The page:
You might think that after Cebr published its report two weeks ago showing that The Flat White Economy is now the UK’s largest sector – heavily covered not only in The Times and Bloomberg but also in the main IT press – someone from the government and the Bank of England might have been in contact with Cebr to find out more and to open a dialogue about our analysis.
Yet, this has not been the case as a persistent feature of the government has been a reluctance to use data from sources other than itself. It might accept some data from full time academics, but the heart of the UK economics sector is its healthy private sector with economists in consultancies and in financial institutions. Research carried out last year suggested that the private economics consultancy sector turned over more than £1.5 billion – more than all UK cinema box office takings – and was growing at an annual rate of 8%. Despite this, the government does not recognise the sector as an important source of information.
To repeat the key findings from our report from two weeks ago, Cebr research showed that the Flat White Economy (for detailed statistical definition see the full report on the Cebr website) is now 14.4% of Gross Value Added compared with industry at 13.8%. Using GVA as a measure, though conventional, understates the role of industry in creating indirect output in supplier industries. If this is taken into account, industry almost certainly remains a bigger sector. But – using only the government’s own statistics – the Flat White Economy is the biggest direct contributor to GVA of any sector in the economy. And this does not even take account of the tendency to under-measure the digital sector to which I drew attention in my eponymous book The Flat White Economy.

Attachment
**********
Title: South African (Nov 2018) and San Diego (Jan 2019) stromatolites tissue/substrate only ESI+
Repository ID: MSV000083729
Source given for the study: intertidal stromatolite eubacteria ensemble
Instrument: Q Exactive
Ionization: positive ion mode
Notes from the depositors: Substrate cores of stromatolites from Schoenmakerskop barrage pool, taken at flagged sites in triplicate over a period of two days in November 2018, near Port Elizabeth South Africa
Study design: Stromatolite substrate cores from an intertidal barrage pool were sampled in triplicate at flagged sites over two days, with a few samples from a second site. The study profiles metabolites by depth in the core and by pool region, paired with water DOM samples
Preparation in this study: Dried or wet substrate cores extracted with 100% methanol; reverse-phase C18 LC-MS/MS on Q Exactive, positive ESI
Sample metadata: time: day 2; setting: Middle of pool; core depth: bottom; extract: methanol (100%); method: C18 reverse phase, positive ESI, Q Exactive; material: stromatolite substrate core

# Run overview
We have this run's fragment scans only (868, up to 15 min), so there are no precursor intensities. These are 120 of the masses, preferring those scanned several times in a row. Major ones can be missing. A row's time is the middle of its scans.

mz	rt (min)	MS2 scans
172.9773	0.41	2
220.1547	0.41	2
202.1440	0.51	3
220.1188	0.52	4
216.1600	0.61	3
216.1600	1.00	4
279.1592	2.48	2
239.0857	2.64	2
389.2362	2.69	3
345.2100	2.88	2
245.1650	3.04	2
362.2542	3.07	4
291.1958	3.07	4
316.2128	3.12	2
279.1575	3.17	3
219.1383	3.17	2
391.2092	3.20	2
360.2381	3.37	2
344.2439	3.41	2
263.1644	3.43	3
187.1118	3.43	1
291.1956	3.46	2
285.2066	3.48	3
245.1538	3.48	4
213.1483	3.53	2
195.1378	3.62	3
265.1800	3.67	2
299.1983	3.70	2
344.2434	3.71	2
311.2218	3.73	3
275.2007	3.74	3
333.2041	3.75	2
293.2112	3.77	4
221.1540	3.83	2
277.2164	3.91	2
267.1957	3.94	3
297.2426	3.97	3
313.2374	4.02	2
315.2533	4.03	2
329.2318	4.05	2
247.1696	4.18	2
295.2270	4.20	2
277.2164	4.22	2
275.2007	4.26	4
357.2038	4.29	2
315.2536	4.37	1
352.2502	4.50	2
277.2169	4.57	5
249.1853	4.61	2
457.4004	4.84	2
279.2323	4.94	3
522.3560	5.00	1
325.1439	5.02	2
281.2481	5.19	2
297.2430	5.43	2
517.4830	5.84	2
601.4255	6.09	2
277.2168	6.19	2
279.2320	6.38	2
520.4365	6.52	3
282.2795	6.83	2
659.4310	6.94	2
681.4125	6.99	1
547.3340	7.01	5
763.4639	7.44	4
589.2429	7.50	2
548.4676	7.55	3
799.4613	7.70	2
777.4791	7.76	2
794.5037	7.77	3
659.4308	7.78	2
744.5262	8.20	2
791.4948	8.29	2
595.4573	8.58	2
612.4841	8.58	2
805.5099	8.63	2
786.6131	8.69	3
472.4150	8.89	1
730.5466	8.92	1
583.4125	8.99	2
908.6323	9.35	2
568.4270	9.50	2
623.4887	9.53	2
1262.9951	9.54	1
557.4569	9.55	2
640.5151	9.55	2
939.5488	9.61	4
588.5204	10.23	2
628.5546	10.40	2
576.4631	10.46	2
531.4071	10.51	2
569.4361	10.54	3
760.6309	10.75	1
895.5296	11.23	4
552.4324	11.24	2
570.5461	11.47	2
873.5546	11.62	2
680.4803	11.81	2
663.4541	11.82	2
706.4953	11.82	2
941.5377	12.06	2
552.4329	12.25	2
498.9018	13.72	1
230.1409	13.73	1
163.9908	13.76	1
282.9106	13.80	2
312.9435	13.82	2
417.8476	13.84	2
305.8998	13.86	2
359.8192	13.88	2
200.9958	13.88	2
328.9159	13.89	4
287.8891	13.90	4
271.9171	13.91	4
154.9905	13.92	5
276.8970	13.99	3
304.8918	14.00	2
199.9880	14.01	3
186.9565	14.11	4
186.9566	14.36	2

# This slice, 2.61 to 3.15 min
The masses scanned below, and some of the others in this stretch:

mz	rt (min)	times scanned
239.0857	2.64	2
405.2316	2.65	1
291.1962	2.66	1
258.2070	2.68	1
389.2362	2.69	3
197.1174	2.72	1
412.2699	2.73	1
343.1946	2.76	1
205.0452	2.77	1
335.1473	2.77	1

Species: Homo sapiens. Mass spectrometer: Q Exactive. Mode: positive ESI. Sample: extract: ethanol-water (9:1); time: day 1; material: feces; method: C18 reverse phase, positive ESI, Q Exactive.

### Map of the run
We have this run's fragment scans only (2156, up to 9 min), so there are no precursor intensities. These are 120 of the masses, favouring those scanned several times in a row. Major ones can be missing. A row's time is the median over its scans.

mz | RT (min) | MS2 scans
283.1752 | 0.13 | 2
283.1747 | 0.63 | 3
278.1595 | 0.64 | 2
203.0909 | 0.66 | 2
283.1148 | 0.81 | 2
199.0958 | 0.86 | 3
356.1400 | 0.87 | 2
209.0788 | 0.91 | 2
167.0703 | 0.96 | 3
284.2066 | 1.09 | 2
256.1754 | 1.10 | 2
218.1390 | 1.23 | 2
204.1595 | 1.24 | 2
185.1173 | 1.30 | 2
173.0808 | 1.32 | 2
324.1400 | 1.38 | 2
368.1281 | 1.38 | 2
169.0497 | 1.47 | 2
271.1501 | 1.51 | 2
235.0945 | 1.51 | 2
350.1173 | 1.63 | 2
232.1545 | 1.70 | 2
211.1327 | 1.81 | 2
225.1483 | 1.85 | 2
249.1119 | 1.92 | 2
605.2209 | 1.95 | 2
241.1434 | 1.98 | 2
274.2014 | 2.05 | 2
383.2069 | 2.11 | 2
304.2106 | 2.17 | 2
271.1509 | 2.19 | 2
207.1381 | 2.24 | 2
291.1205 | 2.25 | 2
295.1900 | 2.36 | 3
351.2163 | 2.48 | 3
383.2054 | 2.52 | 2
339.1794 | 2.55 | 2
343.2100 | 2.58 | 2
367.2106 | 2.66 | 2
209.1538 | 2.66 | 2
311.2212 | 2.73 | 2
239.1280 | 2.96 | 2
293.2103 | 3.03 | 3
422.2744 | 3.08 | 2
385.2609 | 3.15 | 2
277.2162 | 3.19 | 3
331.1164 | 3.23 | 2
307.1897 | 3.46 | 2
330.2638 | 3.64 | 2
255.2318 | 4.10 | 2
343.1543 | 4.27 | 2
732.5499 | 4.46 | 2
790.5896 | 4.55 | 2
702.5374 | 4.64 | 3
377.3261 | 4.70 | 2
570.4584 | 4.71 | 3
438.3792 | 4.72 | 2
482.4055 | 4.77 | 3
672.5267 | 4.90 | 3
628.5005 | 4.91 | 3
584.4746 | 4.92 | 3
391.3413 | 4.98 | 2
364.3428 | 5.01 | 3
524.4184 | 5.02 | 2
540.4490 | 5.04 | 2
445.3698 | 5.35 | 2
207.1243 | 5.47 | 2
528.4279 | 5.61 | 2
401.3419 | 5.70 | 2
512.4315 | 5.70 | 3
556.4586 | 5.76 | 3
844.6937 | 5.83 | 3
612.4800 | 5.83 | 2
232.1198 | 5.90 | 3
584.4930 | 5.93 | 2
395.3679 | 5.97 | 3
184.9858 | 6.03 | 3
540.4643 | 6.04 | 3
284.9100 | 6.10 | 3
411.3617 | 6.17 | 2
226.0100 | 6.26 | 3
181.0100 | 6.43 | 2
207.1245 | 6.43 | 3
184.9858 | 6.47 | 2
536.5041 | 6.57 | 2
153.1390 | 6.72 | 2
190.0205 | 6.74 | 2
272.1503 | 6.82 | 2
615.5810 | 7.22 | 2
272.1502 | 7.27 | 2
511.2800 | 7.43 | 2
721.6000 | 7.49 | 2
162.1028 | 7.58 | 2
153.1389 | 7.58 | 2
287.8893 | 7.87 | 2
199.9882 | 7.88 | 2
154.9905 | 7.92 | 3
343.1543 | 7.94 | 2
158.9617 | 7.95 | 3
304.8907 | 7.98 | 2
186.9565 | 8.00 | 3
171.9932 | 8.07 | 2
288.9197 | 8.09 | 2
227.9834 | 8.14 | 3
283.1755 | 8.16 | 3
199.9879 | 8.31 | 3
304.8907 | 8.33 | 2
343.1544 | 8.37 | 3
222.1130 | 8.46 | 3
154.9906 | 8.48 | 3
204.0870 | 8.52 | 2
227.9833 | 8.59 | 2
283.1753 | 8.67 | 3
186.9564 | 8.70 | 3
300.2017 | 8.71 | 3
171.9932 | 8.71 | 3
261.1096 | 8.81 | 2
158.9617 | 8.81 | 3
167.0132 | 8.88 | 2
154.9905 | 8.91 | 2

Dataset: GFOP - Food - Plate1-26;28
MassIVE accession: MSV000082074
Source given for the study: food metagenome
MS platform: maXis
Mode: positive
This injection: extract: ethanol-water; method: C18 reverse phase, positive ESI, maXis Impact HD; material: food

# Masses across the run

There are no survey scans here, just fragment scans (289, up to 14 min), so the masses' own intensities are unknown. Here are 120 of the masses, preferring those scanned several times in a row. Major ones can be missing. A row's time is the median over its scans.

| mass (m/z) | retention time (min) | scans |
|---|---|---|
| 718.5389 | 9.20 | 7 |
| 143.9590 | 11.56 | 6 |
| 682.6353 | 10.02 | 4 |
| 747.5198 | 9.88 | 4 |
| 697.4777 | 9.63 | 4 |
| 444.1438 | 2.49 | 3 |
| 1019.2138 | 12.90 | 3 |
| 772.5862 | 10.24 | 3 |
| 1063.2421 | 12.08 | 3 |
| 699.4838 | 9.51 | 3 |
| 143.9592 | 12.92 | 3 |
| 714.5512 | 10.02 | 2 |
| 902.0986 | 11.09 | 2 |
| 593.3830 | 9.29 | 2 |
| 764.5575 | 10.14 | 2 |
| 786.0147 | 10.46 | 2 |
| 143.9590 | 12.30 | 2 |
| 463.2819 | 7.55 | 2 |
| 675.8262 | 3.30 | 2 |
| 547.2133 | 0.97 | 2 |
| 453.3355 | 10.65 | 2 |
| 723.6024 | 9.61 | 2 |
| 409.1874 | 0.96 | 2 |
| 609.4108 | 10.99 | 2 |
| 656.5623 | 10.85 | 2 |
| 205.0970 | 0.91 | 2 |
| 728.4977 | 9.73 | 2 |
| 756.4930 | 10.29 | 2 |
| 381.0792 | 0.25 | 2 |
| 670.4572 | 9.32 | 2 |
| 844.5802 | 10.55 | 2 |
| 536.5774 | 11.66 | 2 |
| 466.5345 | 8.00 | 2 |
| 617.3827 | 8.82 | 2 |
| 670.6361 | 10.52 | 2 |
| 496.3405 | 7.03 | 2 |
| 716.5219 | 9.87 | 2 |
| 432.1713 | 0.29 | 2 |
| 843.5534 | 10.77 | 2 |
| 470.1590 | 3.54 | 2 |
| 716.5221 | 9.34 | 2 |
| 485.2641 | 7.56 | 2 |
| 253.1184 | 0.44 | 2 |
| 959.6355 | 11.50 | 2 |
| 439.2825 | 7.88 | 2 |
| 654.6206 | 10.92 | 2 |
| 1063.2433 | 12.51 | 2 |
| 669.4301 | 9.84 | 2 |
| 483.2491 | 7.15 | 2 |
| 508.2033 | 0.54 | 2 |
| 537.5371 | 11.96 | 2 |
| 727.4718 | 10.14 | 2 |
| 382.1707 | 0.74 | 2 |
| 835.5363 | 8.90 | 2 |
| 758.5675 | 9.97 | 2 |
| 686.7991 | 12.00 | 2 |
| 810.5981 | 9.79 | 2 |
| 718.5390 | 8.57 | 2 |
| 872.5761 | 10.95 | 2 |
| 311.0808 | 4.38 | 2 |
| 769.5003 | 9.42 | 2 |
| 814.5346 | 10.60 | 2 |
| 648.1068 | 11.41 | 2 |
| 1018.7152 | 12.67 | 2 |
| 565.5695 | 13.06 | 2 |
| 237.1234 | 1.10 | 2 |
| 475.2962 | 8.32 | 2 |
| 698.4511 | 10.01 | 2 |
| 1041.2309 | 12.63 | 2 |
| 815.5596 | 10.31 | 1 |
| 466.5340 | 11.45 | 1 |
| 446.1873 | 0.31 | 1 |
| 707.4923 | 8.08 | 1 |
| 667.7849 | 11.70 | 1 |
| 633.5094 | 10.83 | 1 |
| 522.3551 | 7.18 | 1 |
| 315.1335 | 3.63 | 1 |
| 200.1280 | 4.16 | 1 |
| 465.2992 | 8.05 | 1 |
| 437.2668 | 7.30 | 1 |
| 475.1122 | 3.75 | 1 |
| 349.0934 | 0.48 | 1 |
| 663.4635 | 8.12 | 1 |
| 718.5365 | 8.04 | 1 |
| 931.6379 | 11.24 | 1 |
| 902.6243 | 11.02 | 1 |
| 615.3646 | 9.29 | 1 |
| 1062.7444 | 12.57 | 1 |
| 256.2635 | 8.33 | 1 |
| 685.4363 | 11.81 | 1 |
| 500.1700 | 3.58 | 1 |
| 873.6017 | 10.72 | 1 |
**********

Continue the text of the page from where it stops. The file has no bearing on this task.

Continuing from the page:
If the sector has expanded so fast without the government acknowledging its existence, maybe hiding your light under a bushel is the right approach. After all, a sector that is driven by people but doesn’t require much capital may not need much government support. People seem to train themselves in using IT without a large direct training effort from government, though the role of the schools in this has presumably made a big difference.
But one area where the future will not be like the past is Brexit. Until now, the supply of skills for the Flat White Economy has been driven by a mix of domestic supply (60%) and migration (40%). If this changes post Brexit the sector is likely to lose not only skills but also the creativity which is its raw material. So whereas until now it has not really mattered that the government did not know what its largest economic sector is, post Brexit it is vital that immigration policy takes this into account.
Contact: Douglas McWilliams email@example.com – 020 7324 2860